When established comedic actor Michael Keaton was cast as Batman for Tim Burton’s seminally dark, gothic cinematic take on the character, fans were in an uproar. Well, as big of an uproar as there could be back before the internet. Later on though, after two films, fans could hardly imagine anyone else playing the character when the news came that Keaton was leaving the franchise. That says a lot for the actor on this list who probably did the most with the least. Keaton was able to create a vital and memorable Batman despite sometimes feeling like a supporting character in movies that shined huge spotlights on the villains and their respective origin stories.
Adam West was best known for playing Batman on TV, sure, but the 1966 Batman movie that sprang from the series, featuring West’s Batman and Burt Ward’s Robin (and some Bat-Shark Repellent spray) squaring off against all their major adversaries – Catwoman, Riddler, Joker, and Penguin – is an essential camp classic. For an entire generation, West, and the good-hearted, campy nature of the ’60s show, was the quintessential take on Batman. This was the tone and style that Joel Schumacher tried, and failed, to evoke with his two films (particularly with Batman & Robin). Only the beloved West and his delightfully dry delivery could pull this off.
The most complete Batman movie journey (even though you may have issues with the way the story ended or with Batman’s “SWEAR TO ME! voice) can be found within Christopher Nolan’s compelling and grounded Dark Knight trilogy, featuring Christian Bale as Bruce Wayne/Batman. In almost a direct response to the previous franchise’s inability to properly focus on Batman himself, the Nolan films took a deep dive into Bruce’s origins and motivations, even spending an entire movie on his transformation into the Caped Crusader. Bale himself may arguably have been a better Bruce Wayne than a Batman, but his tormented take on the character’s self-loathing and guilt, along with a strong desire to actually stop being a hero once he felt like Gotham was in good hands, made for an iconic performance.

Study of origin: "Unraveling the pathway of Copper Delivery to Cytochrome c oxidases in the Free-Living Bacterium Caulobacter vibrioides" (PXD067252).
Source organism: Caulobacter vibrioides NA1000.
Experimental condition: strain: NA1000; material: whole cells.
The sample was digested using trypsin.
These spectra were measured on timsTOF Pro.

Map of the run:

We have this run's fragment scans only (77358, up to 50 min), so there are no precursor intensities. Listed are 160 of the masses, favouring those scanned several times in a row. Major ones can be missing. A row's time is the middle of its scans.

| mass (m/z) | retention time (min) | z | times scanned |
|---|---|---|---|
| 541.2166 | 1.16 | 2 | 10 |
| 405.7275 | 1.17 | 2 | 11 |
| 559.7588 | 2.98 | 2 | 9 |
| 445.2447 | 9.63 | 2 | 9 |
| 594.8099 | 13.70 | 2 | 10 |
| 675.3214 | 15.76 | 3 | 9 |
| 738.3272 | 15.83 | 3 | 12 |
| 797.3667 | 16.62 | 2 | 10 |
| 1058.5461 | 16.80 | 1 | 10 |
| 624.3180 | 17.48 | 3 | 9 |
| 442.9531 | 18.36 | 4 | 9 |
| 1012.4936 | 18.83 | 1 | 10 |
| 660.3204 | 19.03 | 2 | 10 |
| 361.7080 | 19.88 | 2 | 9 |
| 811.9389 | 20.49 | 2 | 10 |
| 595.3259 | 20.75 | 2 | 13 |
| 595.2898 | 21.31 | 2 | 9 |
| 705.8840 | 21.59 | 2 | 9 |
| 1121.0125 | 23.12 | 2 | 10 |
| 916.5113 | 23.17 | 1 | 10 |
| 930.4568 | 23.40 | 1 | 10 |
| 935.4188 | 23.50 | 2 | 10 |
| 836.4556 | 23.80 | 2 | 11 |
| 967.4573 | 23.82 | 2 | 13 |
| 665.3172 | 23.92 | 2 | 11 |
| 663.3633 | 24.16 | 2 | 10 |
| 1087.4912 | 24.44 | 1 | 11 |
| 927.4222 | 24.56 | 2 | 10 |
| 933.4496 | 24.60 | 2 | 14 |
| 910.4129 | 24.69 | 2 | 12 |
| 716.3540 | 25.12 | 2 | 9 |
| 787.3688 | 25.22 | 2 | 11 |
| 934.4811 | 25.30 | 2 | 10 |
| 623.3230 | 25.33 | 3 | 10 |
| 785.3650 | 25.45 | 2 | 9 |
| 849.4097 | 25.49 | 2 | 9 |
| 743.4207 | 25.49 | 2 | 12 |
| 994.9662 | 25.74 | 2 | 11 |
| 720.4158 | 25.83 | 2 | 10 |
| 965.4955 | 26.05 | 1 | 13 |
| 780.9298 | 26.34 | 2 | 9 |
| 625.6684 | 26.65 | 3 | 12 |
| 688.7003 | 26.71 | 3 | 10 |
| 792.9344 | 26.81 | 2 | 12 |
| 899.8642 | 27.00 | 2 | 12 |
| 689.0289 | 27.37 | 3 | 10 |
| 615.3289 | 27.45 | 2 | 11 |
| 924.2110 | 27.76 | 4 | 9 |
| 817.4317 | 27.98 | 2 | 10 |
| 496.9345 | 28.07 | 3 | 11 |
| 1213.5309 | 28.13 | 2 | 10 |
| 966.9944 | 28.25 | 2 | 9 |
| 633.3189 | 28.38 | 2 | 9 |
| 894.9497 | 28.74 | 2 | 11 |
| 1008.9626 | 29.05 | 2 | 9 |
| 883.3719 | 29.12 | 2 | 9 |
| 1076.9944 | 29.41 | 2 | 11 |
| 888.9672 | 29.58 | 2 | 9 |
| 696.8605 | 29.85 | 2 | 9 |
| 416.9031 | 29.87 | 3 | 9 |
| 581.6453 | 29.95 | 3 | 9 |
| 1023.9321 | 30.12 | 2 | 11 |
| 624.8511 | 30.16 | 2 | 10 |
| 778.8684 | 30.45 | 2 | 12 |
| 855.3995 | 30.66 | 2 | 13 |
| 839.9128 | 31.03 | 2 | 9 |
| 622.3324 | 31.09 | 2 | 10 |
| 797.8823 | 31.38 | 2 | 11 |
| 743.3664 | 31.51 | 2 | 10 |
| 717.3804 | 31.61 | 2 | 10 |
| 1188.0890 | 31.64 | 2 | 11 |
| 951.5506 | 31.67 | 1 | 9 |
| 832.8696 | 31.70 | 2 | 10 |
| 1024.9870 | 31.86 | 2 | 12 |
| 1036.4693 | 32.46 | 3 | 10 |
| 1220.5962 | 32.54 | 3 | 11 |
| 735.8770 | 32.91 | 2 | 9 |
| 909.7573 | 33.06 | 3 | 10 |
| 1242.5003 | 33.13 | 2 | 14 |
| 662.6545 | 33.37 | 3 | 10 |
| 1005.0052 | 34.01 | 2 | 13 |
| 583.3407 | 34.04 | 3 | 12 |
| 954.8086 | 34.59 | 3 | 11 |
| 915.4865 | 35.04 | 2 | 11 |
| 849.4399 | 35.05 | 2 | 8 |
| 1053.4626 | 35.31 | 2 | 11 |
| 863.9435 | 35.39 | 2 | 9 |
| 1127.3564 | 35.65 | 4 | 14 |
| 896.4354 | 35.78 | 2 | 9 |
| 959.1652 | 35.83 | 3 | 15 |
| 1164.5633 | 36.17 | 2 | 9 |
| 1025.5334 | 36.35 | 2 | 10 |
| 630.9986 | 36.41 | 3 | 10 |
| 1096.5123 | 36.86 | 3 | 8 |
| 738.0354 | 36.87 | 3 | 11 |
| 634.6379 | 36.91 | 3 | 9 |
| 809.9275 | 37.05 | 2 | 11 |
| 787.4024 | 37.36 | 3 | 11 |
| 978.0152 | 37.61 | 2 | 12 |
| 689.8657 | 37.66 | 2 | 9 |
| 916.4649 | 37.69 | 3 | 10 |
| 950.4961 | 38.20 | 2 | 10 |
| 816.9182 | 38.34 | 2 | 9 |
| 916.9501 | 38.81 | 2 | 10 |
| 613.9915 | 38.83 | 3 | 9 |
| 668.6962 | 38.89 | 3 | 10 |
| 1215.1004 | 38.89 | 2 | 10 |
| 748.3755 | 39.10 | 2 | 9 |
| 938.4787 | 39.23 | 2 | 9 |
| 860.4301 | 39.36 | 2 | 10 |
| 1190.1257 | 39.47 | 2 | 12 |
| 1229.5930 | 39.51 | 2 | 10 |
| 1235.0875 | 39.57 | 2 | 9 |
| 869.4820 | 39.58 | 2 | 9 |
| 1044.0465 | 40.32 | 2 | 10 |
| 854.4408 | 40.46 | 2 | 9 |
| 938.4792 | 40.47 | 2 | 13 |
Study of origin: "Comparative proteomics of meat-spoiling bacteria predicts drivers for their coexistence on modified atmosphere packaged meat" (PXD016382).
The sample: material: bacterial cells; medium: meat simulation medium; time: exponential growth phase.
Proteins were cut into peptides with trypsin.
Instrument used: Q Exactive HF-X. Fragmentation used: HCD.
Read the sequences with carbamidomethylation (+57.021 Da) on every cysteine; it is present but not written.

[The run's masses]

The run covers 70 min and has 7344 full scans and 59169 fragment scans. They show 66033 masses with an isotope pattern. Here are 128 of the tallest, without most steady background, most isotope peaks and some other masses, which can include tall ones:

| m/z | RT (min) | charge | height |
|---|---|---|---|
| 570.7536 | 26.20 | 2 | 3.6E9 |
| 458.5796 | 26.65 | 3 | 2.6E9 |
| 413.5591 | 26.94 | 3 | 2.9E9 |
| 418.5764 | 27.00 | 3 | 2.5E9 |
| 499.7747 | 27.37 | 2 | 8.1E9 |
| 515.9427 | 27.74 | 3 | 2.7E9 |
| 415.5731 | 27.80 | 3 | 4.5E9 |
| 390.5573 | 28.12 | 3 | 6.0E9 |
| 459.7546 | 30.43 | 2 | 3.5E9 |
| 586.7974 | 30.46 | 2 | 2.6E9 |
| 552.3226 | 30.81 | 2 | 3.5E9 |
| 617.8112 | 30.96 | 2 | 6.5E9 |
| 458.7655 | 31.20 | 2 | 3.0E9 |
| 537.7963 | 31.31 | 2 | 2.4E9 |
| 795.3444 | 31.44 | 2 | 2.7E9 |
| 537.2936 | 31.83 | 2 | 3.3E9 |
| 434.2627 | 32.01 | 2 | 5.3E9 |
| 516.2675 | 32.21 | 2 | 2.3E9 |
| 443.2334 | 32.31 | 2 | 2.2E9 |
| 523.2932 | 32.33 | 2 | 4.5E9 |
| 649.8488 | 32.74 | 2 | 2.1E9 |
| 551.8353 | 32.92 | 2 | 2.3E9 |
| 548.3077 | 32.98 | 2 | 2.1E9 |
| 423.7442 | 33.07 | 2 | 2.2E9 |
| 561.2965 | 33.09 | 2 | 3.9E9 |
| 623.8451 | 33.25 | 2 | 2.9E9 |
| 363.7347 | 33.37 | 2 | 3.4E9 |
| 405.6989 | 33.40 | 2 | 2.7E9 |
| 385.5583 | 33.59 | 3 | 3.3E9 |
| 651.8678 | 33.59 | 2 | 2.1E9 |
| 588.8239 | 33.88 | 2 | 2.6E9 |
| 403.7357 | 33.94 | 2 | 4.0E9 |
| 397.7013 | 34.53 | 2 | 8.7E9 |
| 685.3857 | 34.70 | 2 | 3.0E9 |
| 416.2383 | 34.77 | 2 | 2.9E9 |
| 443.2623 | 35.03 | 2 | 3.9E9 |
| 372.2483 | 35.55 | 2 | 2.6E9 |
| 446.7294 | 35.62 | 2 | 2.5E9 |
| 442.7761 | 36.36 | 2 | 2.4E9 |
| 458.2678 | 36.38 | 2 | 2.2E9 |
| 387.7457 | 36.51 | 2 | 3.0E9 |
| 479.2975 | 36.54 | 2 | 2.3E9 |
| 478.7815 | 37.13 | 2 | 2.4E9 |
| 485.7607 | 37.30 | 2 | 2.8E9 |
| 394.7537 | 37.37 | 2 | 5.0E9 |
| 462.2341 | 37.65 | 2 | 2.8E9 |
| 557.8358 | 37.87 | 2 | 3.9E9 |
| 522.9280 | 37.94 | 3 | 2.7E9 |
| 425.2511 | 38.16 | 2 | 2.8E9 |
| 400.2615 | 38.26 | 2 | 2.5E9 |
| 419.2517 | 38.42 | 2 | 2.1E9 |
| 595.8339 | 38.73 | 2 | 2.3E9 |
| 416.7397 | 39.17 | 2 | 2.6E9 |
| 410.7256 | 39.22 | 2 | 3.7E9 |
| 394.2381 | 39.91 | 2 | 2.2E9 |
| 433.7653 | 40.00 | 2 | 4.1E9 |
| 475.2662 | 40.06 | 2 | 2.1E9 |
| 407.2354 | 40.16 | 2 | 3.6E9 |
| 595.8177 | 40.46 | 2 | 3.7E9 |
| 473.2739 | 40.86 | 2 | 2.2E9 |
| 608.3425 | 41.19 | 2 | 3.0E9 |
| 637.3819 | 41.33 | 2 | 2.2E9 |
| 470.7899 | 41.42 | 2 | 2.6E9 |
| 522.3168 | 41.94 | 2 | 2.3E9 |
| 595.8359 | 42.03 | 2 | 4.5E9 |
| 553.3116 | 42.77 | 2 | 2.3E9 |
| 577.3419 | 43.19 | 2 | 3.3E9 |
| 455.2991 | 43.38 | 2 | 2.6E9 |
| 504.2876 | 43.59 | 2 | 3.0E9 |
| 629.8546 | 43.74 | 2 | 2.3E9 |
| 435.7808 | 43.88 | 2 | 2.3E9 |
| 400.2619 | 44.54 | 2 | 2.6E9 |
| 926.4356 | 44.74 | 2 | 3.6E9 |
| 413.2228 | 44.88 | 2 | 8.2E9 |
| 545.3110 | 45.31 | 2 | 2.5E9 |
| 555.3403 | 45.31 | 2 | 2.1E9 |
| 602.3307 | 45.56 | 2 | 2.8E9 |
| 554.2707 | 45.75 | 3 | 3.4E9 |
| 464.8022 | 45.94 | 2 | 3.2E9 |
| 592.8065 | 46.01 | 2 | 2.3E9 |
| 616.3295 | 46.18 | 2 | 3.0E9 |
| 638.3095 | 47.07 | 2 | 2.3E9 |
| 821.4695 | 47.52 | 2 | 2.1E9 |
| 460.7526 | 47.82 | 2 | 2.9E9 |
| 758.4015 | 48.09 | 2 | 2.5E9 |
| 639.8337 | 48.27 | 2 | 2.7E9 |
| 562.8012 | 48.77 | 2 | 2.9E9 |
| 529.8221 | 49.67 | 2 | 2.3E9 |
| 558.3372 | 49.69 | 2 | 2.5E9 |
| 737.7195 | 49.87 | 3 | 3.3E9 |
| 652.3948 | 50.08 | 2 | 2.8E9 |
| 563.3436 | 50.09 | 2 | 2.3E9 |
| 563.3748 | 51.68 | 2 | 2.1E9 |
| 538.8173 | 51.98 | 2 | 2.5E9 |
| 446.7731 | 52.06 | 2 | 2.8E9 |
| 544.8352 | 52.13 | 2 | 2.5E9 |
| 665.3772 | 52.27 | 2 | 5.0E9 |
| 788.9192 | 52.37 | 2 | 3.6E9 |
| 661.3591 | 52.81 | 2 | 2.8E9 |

Kevin Conroy, through just his groovy and gravely voice acting alone, worked to create one of the most iconic and long-standing representations of Batman to date. Batman: The Animated Series ran for over 80 episodes in the mid-90s and stands, for many, as a near-perfect representation of the Dark Knight and his foes. The series gave us two movies, one of which, Mask of the Phantasm, got a theatrical release, and led to Conroy voicing the character on other shows within the DC animated universe – up through, even, 2010’s Batman: The Brave and the Bold (in a guest capacity). Conroy also voiced Batman in three of the four Arkham games, once again proving the fact that for most fans he was, and still is, the definitive voice of the character.
Who is your favorite movie Batman? Let’s discuss in the comments!